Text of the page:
The advisors who “should” be consulted include legal advisors, of course, because certain practices may lead to problems; especially in the conduct of internal investigations.[9] The pretexting and email tracing tools used by one company in the course of its internal leak investigations in purported compliance with governing national laws, still landed it in hot water.[10] On the other hand, the highly-questionable and ultimately illegal, apparently standard business practices of yet another company that were leaked and escalated, brought a grinding and humiliating end to that malfeasing company.[11] Use extreme caution to create, customize, operate, and update all GRC (governance, risk, and compliance) programs.

 

MUTUALIZE the message:

Sometimes, different teams, groups, or geographical sub-divisions will operate with incomplete or a lack of information, and make public statements that are a little (or even, very) off-message. Having one dedicated source to which all the parts should defer (and know and acknowledge that they must defer), is critical to project a uniform and mutualized message across the company. People may need to be trained in place, pre-positioned, regularly rotated, or sent-out – depending on scope, size, and span.

“This is the new paradigm for compliance programs in modern business, but one should always bear in mind that any Compliance Program should be structured with due consideration for the Scope (range of products and/or services offered), Size (number of employees), and Span (geographic spread, and number and range of legal regimes to which it is subject) regarding the entity; including any and all subsidiaries and any cross-national requirements.”[12]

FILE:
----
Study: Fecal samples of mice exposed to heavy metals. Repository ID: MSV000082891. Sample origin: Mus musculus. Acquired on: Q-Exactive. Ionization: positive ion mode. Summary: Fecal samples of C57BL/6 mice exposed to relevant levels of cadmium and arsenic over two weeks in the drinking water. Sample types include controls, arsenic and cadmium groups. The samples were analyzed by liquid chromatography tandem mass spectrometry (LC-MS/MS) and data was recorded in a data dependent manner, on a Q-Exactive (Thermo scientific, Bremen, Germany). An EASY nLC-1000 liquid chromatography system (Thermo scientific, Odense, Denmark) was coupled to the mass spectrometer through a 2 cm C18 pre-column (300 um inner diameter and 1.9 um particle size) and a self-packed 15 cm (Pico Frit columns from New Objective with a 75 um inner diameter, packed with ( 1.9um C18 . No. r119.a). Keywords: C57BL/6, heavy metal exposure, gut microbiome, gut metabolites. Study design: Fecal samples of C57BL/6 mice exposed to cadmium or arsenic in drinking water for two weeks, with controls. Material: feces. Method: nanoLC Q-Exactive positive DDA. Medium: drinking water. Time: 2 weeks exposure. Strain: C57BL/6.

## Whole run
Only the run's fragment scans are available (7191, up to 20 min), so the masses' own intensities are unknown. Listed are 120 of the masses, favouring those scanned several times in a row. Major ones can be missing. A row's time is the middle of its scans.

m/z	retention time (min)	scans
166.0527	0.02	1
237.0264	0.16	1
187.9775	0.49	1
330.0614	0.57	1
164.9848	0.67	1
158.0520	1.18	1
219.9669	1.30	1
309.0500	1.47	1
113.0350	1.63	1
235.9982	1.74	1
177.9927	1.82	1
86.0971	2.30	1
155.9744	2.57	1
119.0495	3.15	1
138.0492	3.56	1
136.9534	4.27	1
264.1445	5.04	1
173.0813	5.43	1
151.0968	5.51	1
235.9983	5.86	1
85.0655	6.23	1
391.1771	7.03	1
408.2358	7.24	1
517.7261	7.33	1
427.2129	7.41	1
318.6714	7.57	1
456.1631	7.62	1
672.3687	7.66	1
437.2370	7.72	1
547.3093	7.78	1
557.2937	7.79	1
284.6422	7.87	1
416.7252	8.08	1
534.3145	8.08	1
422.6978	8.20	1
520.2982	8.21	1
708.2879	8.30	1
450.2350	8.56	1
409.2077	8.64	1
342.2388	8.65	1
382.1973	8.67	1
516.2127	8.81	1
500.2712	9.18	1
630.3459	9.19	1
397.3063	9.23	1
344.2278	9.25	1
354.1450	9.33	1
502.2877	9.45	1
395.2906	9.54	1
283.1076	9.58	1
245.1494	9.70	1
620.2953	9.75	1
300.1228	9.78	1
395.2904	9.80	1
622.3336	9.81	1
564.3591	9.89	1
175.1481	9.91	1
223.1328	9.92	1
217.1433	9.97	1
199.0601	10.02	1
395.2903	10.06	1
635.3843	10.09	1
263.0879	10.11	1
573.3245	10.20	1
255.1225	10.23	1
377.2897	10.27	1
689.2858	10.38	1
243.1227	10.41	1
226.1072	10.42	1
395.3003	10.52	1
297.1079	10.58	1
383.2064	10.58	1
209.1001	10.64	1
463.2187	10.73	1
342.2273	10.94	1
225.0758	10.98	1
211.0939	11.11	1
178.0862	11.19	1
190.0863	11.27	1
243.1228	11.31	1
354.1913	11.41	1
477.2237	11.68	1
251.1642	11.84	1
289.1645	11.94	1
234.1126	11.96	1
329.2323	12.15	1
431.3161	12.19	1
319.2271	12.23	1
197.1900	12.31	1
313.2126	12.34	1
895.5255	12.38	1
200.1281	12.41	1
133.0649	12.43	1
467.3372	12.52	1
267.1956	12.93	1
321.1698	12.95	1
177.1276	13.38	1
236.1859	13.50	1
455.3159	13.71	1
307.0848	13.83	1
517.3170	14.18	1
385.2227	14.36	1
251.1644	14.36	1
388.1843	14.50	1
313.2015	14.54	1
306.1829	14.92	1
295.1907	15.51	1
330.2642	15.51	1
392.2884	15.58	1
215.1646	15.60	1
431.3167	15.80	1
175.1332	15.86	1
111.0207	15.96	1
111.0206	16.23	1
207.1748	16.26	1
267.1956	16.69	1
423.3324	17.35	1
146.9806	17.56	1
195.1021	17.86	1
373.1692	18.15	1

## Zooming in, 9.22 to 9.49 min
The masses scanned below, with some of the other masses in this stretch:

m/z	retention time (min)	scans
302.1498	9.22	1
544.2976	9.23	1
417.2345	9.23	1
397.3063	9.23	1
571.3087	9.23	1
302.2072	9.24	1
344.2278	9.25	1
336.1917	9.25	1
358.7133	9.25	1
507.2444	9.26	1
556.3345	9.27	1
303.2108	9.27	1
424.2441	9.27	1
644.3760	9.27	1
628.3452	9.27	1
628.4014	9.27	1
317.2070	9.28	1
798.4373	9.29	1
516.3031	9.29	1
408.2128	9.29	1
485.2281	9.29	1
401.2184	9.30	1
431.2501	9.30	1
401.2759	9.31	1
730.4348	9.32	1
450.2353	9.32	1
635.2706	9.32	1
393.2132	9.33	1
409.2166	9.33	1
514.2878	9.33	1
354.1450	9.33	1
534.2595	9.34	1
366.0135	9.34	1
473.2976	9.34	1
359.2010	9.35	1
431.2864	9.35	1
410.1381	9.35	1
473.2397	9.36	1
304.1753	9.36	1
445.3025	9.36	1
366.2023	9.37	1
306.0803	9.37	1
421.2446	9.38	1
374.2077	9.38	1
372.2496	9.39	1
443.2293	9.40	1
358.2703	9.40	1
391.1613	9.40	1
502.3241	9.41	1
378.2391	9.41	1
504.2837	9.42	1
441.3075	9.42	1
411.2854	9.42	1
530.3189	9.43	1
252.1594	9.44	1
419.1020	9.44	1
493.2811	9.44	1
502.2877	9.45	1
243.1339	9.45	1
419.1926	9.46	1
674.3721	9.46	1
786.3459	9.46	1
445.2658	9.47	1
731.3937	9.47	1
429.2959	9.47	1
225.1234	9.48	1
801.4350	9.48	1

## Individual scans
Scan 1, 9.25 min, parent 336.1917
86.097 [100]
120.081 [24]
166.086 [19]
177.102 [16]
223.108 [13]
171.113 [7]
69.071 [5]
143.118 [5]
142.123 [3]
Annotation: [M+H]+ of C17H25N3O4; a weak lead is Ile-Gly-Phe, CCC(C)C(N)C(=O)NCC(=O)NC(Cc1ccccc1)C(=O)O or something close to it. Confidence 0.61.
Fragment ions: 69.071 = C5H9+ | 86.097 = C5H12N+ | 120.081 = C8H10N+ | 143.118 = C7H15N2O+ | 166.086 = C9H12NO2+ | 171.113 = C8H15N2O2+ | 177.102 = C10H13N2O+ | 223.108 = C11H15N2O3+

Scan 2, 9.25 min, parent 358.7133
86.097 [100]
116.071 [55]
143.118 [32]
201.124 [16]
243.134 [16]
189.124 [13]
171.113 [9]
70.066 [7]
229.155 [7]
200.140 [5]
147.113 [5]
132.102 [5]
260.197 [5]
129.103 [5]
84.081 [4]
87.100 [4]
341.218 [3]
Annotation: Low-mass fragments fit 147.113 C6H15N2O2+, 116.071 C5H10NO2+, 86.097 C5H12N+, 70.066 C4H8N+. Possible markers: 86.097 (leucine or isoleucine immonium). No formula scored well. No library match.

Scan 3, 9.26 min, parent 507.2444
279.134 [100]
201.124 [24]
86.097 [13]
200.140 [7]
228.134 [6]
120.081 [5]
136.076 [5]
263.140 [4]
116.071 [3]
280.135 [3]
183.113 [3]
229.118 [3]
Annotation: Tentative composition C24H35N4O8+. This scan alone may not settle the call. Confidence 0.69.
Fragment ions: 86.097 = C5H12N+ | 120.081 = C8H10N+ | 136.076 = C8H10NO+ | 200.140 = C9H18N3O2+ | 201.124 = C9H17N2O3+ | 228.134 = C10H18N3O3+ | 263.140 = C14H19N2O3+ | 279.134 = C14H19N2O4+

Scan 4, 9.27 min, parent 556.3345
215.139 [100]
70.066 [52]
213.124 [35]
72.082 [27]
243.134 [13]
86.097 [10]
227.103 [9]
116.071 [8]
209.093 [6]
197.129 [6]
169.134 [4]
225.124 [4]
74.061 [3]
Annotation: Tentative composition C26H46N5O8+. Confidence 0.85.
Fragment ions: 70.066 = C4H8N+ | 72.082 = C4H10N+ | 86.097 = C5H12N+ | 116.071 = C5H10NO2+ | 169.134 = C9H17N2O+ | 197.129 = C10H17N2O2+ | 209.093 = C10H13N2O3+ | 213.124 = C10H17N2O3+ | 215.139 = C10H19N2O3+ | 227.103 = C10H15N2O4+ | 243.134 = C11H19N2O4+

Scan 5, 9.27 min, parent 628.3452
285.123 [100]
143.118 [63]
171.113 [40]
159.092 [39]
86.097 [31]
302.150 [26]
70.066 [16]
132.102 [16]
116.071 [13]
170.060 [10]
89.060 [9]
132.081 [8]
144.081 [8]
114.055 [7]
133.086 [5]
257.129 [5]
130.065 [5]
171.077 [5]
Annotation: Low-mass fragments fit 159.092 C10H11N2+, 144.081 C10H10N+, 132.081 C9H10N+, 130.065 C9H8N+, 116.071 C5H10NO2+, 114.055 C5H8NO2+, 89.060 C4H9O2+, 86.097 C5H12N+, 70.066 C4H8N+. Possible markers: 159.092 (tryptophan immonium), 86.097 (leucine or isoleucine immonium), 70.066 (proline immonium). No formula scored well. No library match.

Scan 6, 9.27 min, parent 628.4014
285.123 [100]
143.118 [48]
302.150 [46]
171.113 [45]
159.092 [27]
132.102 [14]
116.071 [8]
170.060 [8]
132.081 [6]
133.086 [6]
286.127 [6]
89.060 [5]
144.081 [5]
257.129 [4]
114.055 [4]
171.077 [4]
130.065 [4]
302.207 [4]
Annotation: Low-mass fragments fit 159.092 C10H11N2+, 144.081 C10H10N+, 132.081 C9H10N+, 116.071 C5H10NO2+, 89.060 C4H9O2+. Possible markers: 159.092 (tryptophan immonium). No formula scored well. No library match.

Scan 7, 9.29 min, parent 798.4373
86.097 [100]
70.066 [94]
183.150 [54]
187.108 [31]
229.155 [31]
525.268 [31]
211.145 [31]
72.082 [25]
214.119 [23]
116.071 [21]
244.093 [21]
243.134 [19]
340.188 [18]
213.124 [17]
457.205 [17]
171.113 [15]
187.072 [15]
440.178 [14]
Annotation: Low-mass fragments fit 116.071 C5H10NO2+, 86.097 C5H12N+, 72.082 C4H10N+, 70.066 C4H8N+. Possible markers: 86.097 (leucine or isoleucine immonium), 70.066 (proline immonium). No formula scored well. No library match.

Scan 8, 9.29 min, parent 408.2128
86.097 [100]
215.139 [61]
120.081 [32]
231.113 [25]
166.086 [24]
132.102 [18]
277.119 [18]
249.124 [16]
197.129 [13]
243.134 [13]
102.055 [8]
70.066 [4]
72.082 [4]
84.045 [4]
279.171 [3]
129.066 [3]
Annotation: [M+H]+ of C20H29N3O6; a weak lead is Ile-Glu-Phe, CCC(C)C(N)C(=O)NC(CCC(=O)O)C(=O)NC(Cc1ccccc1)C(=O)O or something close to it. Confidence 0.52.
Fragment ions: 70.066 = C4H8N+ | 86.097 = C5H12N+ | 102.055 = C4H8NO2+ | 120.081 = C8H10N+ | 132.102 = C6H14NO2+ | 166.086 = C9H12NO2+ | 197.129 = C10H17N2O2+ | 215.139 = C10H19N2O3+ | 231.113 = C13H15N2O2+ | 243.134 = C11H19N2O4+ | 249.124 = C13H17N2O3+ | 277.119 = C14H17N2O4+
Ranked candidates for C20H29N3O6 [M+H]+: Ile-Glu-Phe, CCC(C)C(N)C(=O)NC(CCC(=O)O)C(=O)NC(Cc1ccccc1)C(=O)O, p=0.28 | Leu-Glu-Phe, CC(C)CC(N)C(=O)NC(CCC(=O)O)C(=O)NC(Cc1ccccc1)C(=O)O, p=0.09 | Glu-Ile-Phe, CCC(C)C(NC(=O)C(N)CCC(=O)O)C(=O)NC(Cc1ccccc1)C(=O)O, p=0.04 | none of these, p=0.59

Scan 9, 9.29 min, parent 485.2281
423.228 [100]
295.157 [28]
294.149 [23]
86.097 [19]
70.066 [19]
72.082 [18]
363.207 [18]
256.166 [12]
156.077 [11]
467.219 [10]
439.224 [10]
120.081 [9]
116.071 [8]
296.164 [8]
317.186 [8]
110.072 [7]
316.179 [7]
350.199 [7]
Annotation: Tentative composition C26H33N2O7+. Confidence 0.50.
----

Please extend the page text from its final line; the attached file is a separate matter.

DEAL with the damage:

When companies delay in dealing swiftly, efficiently, and effectively with the damage caused by an adverse public event, they will feel the impact, although it might not be immediate. That blowback will be particularly harsh if media and social media latch-onto the aftermath,[13] and focus on the preventable additional suffering of the victims in the interim, the disparity in profits made vis-à-vis the damage actually done[14] and compensation costs promised, or both of these. If the event recurs, that media and social media mauling will be equally harsh, if not harsher. Whether that recurrence is in the same place and vicinity, or elsewhere, attention will definitely be drawn back to that earlier, other similar incident. A flash mob or a social media boycott call may not start right away. Once it does though, watch out!

 

OWN the outcomes:

Even when there has been a shoddy,[15] or a botched outright[16] initial response, all is not lost if the company at least owns the trilateral outcomes (victim services; investigations and changes to internal culture, chiefs, or controls; and the legal and regulatory impacts). Totally downplaying the event and outcomes (including the alleged or disputed disastrous outcomes of ongoing controversial practices with disputed science for- and against them),[17] trying to weasel-out, or simply closing-up shop and walking away, will not be very well accepted. Indeed, bad behaviour in one jurisdiction may well, thanks to the speed of modern communications, act as a calling card to have the entity disallowed into, disavowed by, or dismissed from, some other alert jurisdiction with an awake and internet-savvy population that does not want to be treated in that same way.[18] It pays to play fair everywhere; it costs to gloss over any ugly blotch – especially if it is in a disadvantaged or low-cost jurisdiction where you think nobody will notice.

 

WORK (and work well) with stakeholders: